Angiotensin II Increases Monocyte Binding to Endothelial Cells
Source: Biochemical and Biophysical Research Communications, Volume 226, Number 3, September 1996 , pp. 862-868(7)
Publisher: Academic Press
Angiotensin II (AII) is recognized as being an important factor in the pathogenesis of hypertension and atherosclerosis. Monocyte binding to affected endothelial cells is one of the earliest features of atherosclerosis. However, the effect of AII on monocyte binding has not been fully studied. Treatment of human aortic endothelial cells (HAEC) and rabbit aortic endothelial cells (RAEC) for 18 hours with AII induced the adhesion of monocytes but not neutrophils to these cells. This induction was reduced by inhibitors of AII receptors (Type I and Type II). Angiotensin II-induced monocyte binding was not associated with induction of E-selectin, vascular cell adhesion molecule-1 (VCAM-1), or intercellular adhesion molecule-1 (ICAM-1). These results suggest that AII can accelerate the rate of atherosclerosis by increasing monocyte binding to the endothelium.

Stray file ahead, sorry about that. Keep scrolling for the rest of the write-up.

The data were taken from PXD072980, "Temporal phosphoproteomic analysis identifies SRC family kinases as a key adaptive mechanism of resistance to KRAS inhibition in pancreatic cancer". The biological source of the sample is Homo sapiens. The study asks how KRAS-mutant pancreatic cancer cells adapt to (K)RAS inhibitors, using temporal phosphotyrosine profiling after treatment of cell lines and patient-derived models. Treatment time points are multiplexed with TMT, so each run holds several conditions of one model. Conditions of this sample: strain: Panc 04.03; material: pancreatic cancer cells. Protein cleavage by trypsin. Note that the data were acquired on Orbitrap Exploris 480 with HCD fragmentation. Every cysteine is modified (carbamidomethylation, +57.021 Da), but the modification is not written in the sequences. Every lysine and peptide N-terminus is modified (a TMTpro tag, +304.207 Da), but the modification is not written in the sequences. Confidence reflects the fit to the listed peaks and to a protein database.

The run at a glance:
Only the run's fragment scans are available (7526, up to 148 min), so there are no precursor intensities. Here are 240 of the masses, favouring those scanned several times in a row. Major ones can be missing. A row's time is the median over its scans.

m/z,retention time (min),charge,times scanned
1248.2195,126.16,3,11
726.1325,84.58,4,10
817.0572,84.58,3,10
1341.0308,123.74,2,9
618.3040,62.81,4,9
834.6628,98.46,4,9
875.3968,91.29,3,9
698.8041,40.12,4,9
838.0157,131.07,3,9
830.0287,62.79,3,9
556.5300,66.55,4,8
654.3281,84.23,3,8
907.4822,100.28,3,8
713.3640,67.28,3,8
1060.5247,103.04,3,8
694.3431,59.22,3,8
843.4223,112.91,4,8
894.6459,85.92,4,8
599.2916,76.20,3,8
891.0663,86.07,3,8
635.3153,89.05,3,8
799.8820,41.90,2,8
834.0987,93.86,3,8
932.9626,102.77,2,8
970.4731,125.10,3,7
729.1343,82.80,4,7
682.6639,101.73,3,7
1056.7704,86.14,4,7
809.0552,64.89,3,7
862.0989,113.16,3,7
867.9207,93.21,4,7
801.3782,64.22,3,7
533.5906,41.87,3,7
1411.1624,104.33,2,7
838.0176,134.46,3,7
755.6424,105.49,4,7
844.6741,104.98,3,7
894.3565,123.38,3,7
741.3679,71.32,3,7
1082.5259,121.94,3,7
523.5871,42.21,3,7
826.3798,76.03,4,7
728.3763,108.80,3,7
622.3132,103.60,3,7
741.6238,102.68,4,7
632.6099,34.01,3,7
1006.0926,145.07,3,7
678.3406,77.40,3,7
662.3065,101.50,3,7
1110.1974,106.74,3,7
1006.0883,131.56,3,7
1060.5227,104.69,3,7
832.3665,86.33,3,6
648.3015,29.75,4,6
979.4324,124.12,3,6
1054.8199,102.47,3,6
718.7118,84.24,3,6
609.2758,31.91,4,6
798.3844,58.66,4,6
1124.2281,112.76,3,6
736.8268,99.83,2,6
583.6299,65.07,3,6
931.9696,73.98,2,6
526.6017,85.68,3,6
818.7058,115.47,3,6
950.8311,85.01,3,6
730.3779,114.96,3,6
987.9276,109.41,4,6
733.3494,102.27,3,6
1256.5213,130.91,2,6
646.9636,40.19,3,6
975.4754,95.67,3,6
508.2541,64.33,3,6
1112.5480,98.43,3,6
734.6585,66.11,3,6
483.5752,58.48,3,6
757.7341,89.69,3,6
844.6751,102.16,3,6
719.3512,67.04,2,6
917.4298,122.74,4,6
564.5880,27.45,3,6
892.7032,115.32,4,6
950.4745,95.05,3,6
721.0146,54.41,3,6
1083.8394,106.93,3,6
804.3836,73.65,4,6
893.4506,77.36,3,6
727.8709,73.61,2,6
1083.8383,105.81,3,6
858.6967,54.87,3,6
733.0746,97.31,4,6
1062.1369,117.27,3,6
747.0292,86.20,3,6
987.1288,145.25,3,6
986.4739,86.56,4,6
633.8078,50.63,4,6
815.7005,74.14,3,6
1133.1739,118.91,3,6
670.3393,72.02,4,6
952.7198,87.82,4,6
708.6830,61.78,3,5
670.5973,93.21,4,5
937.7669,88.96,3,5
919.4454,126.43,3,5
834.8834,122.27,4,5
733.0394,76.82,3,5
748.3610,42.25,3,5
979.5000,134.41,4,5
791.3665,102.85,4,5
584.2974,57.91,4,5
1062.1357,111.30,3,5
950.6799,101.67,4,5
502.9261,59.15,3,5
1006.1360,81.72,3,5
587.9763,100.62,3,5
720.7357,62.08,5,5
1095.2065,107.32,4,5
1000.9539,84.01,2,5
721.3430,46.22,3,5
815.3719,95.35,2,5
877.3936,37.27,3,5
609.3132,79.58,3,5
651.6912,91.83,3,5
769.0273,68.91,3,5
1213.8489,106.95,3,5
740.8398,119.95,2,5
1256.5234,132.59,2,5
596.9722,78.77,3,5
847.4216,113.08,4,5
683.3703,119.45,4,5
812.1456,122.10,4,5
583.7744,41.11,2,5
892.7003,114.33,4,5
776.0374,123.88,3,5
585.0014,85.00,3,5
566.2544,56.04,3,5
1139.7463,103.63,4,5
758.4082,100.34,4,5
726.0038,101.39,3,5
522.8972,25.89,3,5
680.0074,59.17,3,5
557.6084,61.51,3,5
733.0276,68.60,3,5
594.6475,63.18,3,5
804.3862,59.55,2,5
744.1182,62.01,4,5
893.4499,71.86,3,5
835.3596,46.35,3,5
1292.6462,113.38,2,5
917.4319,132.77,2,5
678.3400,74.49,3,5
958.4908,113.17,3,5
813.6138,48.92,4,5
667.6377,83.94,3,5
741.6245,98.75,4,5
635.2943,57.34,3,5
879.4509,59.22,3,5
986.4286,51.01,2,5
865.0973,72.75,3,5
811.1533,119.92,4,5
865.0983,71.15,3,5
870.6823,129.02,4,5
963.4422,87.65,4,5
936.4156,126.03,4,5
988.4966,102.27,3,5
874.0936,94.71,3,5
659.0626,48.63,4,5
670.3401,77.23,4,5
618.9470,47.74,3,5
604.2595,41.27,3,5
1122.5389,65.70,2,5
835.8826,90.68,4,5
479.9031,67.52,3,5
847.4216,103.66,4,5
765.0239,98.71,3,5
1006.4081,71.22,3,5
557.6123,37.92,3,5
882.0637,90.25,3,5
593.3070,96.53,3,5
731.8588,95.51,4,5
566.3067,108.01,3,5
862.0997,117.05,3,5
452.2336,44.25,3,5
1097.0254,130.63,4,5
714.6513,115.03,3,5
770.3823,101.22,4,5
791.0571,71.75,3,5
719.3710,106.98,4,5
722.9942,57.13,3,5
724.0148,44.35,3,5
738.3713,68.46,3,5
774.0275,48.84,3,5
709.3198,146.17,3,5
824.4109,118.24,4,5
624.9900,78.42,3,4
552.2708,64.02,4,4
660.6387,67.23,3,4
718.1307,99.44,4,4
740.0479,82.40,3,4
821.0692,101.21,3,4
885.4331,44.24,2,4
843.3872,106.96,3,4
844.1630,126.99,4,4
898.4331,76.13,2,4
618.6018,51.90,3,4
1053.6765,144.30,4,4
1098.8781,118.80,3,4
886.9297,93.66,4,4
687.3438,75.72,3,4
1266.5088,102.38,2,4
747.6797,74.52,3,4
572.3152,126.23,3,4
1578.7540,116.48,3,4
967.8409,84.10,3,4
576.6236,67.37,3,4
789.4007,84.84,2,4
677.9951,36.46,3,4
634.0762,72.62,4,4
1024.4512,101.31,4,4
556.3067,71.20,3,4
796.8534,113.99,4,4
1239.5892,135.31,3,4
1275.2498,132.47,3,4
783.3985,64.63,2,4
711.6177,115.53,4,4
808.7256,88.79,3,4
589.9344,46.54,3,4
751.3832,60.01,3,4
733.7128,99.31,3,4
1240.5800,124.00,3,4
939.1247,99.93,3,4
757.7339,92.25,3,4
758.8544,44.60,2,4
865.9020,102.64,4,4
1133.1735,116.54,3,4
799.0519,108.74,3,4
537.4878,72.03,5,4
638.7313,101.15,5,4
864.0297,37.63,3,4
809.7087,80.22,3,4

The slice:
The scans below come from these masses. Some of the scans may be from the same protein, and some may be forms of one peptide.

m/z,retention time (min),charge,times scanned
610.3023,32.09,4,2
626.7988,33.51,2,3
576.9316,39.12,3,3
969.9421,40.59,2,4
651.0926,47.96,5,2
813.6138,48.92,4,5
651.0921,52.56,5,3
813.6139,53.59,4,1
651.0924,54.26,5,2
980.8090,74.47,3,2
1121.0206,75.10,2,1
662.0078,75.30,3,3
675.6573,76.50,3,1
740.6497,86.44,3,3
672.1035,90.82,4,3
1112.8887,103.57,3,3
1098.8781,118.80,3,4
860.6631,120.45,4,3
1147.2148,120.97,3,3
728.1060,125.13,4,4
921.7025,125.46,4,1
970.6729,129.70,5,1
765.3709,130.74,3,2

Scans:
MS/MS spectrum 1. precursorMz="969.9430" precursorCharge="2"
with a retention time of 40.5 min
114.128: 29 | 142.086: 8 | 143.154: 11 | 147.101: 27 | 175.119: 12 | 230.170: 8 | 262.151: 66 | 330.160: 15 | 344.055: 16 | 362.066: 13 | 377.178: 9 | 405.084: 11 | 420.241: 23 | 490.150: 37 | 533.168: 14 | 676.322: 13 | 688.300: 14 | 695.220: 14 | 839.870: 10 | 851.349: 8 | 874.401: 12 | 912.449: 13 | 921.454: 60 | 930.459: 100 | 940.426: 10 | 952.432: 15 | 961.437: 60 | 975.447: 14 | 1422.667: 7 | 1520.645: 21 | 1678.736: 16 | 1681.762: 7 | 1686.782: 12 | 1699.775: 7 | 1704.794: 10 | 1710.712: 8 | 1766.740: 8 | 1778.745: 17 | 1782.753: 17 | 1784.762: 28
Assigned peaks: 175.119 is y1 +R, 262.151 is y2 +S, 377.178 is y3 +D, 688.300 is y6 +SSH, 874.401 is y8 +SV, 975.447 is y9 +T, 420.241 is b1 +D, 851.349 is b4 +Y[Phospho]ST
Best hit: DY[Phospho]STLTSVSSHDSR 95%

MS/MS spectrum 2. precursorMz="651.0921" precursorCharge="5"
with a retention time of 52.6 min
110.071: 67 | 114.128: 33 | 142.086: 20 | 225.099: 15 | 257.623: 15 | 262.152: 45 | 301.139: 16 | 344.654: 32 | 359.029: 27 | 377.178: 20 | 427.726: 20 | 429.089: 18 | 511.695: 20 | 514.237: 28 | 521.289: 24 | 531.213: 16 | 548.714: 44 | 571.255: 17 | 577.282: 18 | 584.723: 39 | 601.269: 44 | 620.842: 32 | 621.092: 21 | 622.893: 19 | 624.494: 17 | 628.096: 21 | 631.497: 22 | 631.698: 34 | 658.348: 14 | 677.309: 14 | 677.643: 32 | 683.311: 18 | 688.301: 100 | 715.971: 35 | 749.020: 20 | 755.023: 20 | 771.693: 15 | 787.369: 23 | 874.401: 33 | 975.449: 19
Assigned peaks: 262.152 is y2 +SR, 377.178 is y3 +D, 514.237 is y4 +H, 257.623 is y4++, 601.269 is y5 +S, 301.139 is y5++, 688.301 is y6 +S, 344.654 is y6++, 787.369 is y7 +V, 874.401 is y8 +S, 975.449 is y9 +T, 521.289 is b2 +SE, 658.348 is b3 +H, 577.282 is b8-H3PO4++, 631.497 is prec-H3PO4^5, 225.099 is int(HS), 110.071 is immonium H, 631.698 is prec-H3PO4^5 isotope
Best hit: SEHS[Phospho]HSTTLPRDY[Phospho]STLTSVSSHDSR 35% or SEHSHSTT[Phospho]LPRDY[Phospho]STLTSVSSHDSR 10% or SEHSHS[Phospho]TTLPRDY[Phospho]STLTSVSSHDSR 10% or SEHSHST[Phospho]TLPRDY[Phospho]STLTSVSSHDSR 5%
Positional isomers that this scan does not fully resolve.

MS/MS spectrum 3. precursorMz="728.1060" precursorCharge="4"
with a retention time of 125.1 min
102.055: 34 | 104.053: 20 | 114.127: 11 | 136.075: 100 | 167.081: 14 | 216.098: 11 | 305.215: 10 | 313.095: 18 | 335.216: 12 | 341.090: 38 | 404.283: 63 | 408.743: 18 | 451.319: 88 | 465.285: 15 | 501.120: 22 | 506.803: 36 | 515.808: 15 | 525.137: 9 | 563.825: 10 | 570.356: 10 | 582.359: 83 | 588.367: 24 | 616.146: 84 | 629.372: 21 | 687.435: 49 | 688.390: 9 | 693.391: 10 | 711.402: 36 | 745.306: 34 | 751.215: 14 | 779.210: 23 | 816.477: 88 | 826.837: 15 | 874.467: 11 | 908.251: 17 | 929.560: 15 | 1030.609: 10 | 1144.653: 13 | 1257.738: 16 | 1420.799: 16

Document Type: Research article
Publication date: 1996-09-01